Leafy Greens Can Be Lucky Charms for Health

Leafy greens are like the “lucky charms” of good nutrition—they’re packed with vitamins, easy to enjoy in meals from breakfast to dinner, and they’re budget friendly too.

Green foods on St. Patrick’s Day are a given. And while Americans typically associate the Irish holiday with a bright green brew, there are healthier ways to green up this holiday.

Enjoy the annual pint of green beer, but save room for one (or more!) of these “lucky charms” loaded with vitamins A and C, calcium, iron and folate, plus powerful, disease-fighting cholorphyll:

  • Mustard Greens They’re one of the most nutritious leafy greens on the block, packed with vitamin A, vitamin K and powerful plant nutrients. They also have a signature peppery flavor punch. Include them in salads, smoothies and soups, scramble them into eggs or mix them with pork or bacon (preferably the turkey variety) for a side dish.
  • Swiss Chard Related to beets and spinach but with a taste that falls somewhere in between, Swiss chard contains a unique mix of plant nutrients. Its colorful stalks and leaves are concentrated in disease-fighting chemicals, and unlike other greens, you can eat them. Sauté it with garlic and olive oil, serve it over polenta or grits or mix it into a frittata along with Parmesan and Swiss cheeses.
  • Kale Packed with vitamins A, K and C, as well as calcium, fiber, B vitamins, magnesium and a hit of Omega-3 fatty acids, kale is a nutritional powerhouse that can be tossed into salads and pasta, added to pizzas or included into soups and stews.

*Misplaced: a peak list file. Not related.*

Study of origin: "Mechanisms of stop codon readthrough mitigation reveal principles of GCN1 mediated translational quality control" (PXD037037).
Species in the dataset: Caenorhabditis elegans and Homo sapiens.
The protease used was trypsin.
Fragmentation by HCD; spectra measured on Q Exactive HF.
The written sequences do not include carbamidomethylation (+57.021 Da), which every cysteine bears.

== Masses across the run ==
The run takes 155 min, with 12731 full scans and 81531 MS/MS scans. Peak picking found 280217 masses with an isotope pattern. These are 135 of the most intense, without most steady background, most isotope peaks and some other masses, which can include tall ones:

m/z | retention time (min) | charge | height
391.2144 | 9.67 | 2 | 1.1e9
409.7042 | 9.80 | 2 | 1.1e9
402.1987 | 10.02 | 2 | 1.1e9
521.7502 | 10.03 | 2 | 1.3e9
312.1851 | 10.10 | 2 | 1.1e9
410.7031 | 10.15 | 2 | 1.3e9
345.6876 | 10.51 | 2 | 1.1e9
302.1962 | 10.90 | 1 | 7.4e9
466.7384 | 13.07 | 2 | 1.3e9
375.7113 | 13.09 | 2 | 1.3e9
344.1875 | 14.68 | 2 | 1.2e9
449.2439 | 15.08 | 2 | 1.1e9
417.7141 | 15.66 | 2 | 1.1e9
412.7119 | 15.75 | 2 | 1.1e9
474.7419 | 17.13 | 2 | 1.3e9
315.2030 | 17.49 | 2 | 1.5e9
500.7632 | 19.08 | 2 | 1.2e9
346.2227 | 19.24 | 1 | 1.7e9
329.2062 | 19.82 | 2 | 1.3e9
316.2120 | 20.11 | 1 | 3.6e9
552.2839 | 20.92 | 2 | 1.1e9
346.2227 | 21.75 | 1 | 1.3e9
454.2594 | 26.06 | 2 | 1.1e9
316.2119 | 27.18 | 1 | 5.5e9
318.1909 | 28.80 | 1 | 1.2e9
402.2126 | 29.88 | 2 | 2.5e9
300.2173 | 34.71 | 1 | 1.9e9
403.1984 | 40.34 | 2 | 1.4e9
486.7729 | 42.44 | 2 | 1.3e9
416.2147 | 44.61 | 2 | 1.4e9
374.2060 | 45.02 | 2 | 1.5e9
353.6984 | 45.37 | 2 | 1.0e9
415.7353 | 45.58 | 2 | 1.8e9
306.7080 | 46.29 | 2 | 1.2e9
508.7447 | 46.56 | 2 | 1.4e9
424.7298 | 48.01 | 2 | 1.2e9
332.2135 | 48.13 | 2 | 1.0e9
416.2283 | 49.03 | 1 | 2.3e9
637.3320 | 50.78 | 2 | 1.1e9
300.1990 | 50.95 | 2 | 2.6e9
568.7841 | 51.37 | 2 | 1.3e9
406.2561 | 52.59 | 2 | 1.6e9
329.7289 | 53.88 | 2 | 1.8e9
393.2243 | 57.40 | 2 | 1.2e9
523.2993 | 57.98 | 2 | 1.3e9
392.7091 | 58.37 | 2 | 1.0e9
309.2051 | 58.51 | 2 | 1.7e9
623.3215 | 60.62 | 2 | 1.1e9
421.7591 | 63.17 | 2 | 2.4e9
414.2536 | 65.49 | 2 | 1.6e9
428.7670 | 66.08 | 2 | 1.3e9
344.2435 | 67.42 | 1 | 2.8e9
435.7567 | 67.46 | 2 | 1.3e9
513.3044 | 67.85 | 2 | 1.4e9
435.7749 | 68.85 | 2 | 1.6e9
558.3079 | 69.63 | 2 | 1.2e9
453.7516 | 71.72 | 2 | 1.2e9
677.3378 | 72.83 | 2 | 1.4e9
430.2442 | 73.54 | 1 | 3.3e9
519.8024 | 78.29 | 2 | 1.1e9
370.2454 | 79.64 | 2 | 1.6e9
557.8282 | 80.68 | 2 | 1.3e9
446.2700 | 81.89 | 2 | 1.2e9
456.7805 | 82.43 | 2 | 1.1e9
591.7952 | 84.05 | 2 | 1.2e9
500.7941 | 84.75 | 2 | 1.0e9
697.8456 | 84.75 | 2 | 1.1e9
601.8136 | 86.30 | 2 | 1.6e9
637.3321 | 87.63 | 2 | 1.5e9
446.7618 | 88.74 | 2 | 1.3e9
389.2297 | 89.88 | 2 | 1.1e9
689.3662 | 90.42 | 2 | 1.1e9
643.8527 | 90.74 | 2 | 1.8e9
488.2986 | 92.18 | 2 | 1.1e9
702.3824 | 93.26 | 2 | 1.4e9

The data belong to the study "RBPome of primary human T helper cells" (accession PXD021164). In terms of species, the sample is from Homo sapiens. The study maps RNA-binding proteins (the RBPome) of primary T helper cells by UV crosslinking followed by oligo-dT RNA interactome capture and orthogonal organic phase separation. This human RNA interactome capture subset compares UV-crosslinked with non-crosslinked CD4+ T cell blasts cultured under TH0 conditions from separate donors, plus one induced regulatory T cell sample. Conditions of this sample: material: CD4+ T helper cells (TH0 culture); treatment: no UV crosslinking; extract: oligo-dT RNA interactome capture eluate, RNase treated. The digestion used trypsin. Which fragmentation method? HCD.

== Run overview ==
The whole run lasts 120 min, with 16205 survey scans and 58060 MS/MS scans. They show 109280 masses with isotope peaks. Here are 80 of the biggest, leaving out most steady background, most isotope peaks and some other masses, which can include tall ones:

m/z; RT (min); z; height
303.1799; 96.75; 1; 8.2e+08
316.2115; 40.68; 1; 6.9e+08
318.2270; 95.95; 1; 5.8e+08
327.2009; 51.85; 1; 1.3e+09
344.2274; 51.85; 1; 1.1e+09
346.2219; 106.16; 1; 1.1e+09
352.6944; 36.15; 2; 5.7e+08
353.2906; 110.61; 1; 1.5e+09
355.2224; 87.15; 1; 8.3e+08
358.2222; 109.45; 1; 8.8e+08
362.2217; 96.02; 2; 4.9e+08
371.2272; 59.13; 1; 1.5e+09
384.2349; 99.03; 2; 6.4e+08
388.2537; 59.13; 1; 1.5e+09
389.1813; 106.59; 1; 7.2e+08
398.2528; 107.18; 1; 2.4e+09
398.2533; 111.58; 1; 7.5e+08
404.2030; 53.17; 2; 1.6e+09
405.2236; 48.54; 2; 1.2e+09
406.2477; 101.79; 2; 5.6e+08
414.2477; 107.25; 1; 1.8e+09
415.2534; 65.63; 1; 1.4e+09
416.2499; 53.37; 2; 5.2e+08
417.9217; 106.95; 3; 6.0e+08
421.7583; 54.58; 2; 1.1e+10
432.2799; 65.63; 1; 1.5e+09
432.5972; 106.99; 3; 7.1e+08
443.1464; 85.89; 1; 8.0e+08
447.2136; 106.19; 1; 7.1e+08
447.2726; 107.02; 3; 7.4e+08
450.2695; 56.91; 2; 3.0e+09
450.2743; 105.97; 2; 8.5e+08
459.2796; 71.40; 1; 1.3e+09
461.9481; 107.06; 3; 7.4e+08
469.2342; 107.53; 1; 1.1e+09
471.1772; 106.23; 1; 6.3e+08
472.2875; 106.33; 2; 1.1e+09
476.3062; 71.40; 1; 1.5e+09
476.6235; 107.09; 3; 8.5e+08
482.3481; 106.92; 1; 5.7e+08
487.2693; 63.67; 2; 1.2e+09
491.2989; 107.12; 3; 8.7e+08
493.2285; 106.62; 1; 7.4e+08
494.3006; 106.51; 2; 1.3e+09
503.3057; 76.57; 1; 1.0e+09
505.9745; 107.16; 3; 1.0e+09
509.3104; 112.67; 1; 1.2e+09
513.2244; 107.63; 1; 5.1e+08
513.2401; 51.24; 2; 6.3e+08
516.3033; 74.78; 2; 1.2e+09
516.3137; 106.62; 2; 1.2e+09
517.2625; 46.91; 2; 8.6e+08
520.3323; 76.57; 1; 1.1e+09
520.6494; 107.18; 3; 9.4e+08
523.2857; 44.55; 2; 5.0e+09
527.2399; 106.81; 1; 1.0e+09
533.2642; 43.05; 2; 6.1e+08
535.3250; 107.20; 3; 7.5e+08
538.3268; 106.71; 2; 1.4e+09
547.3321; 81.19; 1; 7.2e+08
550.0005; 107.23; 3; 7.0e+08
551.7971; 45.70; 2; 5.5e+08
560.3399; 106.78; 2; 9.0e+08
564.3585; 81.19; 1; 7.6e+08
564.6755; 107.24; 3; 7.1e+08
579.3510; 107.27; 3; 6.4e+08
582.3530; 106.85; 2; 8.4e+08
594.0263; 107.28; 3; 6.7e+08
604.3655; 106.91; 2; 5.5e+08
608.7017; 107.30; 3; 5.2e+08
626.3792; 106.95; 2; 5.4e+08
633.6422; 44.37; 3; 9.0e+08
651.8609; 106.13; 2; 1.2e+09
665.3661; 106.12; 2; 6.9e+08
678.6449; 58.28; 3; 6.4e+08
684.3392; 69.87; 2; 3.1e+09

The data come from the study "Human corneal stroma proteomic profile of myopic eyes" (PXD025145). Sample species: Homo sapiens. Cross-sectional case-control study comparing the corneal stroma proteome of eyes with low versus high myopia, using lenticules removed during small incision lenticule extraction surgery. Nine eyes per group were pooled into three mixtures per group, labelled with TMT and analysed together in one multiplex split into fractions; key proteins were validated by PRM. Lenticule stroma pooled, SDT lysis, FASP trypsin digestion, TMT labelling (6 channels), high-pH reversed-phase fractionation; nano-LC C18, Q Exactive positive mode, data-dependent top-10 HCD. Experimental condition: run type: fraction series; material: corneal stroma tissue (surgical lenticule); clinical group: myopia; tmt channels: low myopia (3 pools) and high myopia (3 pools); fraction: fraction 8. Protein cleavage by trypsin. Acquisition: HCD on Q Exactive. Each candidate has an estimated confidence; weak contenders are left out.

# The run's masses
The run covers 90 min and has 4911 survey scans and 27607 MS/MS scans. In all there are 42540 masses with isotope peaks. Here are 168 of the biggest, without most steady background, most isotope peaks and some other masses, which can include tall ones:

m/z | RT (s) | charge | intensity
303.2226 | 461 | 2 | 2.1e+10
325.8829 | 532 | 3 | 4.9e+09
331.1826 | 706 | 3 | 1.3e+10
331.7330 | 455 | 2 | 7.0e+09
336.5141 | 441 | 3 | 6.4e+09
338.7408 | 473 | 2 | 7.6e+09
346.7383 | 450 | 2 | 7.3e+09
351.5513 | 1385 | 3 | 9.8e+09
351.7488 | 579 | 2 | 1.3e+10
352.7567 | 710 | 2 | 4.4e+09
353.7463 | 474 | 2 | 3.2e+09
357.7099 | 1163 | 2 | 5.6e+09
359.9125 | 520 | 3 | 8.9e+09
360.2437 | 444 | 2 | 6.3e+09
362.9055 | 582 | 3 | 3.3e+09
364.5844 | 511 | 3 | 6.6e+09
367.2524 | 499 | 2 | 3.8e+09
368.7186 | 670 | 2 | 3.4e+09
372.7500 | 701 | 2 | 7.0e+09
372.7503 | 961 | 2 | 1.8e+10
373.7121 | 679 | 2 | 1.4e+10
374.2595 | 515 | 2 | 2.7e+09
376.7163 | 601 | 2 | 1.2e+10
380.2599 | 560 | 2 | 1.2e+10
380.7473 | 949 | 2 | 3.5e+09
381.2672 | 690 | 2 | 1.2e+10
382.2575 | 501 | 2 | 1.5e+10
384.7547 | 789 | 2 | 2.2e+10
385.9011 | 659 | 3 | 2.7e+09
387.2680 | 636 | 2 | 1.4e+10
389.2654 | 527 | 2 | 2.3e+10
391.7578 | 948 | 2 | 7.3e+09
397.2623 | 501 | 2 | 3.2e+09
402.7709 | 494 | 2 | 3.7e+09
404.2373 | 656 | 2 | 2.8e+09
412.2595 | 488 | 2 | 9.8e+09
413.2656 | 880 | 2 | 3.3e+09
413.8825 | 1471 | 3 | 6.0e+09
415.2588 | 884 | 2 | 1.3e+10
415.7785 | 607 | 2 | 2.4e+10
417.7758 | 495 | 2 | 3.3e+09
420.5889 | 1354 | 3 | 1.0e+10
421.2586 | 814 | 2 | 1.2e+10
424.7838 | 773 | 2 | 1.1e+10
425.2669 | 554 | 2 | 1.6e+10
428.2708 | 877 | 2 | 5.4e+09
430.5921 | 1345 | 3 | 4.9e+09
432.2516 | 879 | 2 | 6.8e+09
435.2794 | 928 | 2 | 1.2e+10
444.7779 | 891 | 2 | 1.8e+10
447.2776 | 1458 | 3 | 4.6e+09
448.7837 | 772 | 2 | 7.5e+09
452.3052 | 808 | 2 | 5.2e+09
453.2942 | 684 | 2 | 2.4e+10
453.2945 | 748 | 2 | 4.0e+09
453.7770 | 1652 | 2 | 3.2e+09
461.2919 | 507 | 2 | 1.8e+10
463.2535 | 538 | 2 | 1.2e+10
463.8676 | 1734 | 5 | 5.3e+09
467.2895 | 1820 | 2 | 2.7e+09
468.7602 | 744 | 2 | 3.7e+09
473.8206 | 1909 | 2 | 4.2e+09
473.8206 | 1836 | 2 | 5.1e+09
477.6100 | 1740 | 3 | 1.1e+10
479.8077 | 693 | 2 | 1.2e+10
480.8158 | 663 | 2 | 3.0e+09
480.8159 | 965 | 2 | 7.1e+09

• Turnip Greens With an impressive range of nutrients—including vitamins K, A, C and calcium—turnip greens actually pass greens like kale and collards in terms of nutritional benefits. Since they’re among the bitterest greens in the produce section, they are rarely eaten raw. However, you can sauté turnip greens with oil and lemon, add them to stuffing, casseroles, quiche and stews or mix them with spinach for a vegetarian lasagna.
  • Collard Greens Best known in southern-style cooking, collard greens are closely related to kale and cabbage in terms of nutrients and health benefits. They cook up similarly, too, and are a great complement to meat and fish dishes.
  • Cabbage Whether you eat it raw, toss it into a salad or simmer it in a pot with stew or corned beef, cabbage is a St. Patrick’s Day staple. It’s rich in vitamins A, K and C, calcium and fiber. It also has a distinctive flavor and crunch.

Each of these greens adds a healthy dose of disease-fighting nutrients to your plate—and they taste delicious in almost any cider-based recipe (like corned beef), too. So there’s no reason not to indulge in these tasty veggies!


How could you add a leafy green to one of your family’s favorite dishes? Which of these leafy greens could you plant in your garden this year?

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